085 – Chapter 8 – Part 11

Troubleshoot Your Program

Even the most successful program may at times show some problems. Fortunately some sleuthing and suitable modifications are likely to get you back on track. As with most problems, those that arise in a home program are more easily resolved by taking action sooner rather than later. One bonus of the daily review is that it keeps you constantly aware of how your child is doing and thus more likely to notice any significant setback early on. Taking calm action as soon as problems are identified will pay long-term benefits.

What follows focuses on families who have had some success followed by signs of decline in their home programs.

Diminishing Benefits of Your Rewards

The most common problems in programs showing initial success but declining effectiveness also turn out to be the easiest to identify and resolve. They most often involve the reinforcement side of the program.

Children who have already earned the most-prized rewards or whose interests have changed are at risk of losing their investment in doing well. To determine whether your child has lost interest in the available rewards, as you complete one of your daily reviews, ask the child something like:

Well, Carlos, what reward are you working toward now? Or

Carlos, are you still working toward that family trip to the park?

A child eager for a specific reward may describe the reward enthusiastically, explaining in detail how much fun it will be and maybe even exactly how many more credits are required to reach the goal. On the other hand, a child whose interests have waned may appear rather vague or unenthusiastic when asked about the reward. To clarify, ask a question like this:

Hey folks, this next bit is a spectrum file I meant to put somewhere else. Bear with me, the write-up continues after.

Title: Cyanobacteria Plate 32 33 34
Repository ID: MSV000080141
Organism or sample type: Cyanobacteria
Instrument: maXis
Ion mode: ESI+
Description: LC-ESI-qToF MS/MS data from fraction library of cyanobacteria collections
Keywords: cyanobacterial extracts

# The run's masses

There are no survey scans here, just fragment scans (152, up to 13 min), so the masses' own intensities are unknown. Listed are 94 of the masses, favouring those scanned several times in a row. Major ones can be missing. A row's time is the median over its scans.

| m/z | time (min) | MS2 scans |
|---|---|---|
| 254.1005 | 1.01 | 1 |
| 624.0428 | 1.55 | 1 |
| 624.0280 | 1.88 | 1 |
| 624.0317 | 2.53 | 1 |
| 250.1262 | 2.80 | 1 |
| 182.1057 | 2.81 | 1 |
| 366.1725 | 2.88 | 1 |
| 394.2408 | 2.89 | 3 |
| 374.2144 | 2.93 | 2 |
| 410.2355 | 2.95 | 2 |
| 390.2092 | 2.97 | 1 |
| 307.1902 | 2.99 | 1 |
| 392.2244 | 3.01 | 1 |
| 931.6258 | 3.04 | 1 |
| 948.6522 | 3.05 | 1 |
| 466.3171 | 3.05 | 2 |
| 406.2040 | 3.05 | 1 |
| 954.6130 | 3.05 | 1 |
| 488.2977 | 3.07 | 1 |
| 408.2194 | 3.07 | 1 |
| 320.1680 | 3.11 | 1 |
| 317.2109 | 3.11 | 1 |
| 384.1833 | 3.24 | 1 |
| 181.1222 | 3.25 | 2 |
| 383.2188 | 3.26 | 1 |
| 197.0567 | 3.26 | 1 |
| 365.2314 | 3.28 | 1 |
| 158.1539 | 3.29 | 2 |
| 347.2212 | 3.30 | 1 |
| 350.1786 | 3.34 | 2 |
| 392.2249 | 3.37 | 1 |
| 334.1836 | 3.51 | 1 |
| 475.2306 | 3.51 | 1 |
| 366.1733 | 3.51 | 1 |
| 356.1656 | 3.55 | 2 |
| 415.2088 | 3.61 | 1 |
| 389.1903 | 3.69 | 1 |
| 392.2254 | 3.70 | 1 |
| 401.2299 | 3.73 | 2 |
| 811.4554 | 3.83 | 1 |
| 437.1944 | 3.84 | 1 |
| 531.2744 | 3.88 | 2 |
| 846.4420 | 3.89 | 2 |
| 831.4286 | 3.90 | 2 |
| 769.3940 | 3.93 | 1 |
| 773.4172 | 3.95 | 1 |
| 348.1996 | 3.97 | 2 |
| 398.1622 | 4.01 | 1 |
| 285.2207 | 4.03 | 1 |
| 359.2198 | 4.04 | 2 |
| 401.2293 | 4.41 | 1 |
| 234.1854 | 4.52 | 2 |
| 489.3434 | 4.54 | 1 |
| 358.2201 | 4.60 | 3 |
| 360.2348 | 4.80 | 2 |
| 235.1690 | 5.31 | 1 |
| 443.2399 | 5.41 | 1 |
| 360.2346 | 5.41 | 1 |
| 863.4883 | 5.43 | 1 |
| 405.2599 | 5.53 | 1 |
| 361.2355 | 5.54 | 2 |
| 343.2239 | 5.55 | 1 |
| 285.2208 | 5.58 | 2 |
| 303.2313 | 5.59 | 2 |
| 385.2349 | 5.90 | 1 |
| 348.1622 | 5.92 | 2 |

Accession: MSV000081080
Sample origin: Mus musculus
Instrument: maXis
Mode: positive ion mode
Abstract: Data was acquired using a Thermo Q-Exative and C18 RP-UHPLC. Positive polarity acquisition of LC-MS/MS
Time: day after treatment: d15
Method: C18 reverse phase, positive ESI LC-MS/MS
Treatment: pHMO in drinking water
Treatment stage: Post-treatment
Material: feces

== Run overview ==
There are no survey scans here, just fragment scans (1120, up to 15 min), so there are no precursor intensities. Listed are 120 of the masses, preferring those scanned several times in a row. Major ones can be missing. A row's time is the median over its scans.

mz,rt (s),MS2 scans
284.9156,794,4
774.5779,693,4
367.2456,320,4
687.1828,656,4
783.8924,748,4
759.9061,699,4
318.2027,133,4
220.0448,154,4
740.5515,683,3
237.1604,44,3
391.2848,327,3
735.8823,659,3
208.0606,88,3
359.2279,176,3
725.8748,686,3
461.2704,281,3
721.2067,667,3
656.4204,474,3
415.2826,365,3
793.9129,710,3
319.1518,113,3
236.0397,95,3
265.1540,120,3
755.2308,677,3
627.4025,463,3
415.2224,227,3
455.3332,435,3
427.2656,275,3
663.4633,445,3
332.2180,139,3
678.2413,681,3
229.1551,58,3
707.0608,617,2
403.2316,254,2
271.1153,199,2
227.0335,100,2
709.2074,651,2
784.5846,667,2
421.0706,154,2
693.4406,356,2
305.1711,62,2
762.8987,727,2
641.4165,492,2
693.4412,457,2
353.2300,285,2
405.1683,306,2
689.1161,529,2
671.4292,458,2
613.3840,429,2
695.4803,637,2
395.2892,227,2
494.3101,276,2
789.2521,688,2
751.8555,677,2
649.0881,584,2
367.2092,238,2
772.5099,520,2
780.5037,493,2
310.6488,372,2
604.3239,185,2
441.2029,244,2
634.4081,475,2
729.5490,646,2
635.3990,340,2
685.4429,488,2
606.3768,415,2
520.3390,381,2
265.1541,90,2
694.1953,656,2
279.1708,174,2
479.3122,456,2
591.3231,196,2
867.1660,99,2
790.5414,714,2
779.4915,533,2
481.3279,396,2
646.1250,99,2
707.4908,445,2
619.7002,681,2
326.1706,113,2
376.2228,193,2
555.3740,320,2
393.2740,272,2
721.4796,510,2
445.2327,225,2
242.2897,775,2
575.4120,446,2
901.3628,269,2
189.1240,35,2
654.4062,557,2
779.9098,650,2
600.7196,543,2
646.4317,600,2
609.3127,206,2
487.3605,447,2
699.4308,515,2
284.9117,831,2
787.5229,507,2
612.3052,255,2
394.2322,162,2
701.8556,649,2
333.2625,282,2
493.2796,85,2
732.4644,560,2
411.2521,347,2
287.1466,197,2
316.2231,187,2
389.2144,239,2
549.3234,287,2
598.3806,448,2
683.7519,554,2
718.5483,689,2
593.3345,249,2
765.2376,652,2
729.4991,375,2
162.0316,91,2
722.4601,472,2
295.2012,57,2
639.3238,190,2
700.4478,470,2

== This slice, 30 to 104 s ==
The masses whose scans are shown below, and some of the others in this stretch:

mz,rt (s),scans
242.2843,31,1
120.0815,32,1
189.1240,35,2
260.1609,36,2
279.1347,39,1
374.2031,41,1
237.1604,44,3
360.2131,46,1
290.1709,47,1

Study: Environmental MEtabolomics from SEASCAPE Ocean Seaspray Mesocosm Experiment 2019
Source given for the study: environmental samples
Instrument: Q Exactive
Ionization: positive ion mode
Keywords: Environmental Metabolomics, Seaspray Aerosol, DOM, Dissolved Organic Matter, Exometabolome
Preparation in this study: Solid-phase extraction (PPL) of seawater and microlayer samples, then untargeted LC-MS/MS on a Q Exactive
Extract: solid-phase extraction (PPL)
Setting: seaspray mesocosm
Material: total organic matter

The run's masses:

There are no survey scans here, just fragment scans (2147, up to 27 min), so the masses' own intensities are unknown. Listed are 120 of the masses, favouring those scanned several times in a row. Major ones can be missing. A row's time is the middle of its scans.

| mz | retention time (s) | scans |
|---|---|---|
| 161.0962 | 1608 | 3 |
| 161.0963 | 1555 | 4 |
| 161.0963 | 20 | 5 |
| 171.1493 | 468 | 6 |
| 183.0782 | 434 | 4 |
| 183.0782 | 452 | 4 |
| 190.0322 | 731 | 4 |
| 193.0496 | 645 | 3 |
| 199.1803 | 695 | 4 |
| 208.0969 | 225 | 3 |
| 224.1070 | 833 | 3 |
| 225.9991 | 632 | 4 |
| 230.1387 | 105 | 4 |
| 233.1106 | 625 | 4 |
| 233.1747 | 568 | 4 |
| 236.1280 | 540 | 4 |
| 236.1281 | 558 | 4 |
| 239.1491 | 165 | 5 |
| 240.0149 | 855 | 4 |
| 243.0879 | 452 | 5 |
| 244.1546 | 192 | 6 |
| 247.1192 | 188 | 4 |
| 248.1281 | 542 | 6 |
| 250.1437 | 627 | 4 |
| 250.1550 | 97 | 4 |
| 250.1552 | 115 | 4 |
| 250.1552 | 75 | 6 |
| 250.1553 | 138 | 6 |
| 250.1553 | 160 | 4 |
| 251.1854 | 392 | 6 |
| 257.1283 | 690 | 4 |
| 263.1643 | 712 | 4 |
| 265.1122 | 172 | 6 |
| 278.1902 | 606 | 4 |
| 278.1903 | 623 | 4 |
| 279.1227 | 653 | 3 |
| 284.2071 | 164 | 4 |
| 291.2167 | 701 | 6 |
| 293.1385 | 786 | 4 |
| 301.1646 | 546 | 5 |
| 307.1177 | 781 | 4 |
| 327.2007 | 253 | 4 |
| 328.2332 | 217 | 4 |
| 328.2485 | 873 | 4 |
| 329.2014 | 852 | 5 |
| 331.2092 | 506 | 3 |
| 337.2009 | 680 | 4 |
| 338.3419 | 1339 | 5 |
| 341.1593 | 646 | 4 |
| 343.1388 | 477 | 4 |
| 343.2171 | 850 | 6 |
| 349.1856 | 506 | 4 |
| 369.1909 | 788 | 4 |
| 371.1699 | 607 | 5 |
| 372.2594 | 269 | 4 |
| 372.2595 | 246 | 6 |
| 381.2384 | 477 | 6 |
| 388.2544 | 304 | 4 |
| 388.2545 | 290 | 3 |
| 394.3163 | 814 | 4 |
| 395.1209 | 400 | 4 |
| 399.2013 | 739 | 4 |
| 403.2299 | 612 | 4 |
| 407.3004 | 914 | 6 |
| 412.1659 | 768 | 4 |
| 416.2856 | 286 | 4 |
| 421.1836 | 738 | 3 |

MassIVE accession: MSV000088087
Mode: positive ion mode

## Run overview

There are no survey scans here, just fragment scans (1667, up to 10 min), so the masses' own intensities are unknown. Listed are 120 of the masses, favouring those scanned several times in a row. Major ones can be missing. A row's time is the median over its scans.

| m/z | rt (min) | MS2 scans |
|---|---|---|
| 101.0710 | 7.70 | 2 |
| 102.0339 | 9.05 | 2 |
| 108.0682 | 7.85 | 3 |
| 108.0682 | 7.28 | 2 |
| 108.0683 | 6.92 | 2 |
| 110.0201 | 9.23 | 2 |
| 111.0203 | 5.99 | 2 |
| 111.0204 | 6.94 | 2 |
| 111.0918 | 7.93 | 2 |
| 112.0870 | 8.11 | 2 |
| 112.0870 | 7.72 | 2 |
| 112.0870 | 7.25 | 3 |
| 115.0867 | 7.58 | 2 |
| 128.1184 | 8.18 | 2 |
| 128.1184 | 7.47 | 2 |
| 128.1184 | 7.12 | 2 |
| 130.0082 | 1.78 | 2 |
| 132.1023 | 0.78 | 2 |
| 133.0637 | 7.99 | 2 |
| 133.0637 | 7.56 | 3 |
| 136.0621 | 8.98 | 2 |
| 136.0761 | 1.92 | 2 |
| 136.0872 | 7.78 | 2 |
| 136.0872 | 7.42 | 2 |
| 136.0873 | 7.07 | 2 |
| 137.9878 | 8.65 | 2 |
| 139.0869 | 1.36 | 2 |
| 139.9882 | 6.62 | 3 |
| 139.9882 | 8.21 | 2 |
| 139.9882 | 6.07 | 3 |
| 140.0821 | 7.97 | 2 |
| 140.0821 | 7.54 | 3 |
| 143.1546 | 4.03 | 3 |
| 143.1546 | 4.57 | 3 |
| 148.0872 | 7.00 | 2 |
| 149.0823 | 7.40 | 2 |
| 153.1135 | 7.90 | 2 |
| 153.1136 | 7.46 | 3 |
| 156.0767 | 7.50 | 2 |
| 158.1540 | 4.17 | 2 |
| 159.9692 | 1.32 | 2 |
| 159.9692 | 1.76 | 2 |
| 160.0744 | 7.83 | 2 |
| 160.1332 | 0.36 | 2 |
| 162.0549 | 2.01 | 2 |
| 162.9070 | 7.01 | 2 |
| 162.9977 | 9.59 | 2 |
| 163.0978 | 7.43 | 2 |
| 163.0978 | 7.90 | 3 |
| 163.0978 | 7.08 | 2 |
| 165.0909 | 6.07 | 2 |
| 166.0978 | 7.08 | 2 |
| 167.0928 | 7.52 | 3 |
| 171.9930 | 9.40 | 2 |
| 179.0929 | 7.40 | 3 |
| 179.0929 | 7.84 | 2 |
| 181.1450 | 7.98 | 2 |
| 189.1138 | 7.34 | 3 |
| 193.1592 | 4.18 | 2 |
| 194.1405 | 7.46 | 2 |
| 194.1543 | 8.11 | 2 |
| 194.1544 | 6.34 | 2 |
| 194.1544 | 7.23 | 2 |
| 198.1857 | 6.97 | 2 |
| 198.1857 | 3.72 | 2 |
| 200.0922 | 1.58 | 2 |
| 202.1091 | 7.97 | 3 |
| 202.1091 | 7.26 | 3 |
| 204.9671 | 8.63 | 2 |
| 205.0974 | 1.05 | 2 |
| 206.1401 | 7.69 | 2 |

You don’t seem very interested in any rewards on our list right now. Is there something you’d like us to consider adding to your reward list?

A child who has lost interest in choices on the list may produce a long list of all the things hoped for but not received on the last birthday. If that happens, you probably have identified the key issue. Your next steps are to: 

  • Consider choices your child suggests;
  • Select those that fit your family’s values, resources, and time; and
  • Settle on the number of credits required for each new item. 

With that done, just monitor the situation for a few days to see if the modification accomplishes what you had hoped. If so, enjoy.

Since some children aren’t so eager to suggest new reward choices even if they have lost interest in those on their list, don’t assume that a blah response means the problem is elsewhere. Instead try to determine whether there might be new reward choices that will increase your child’s interest and motivation to do well on the program. You can address this further with a comment such as:

It looks like you can’t think of anything special to add right now. Why don’t you think about it a bit and when we meet for our daily review Sunday, we’ll discuss it again.

This may be enough to start the wheels turning and encourage your child to think of things to work toward. In a few days you can ask whether the child is considering anything interesting to suggest.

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It is better to bind your children to you by a feeling of respect and by gentleness, than by fear.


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Meanwhile, you can think about things you know are of interest to your child and plant some seeds or even just directly suggest a specific idea. You are most likely to succeed in this effort if you watch the things the child shows ongoing interest in during the course of routine days. Once you have hit on some ideas, you can explore them with the child in a comment such as:

Carlos, we’ve noticed how much you like to watch sports on TV. Would you like a trip to a ball game with Dad as a choice on your reward list?

Once the child shows interest in one or more additional choices, the task boils down to working those into the program and proceeding from there as discussed just above.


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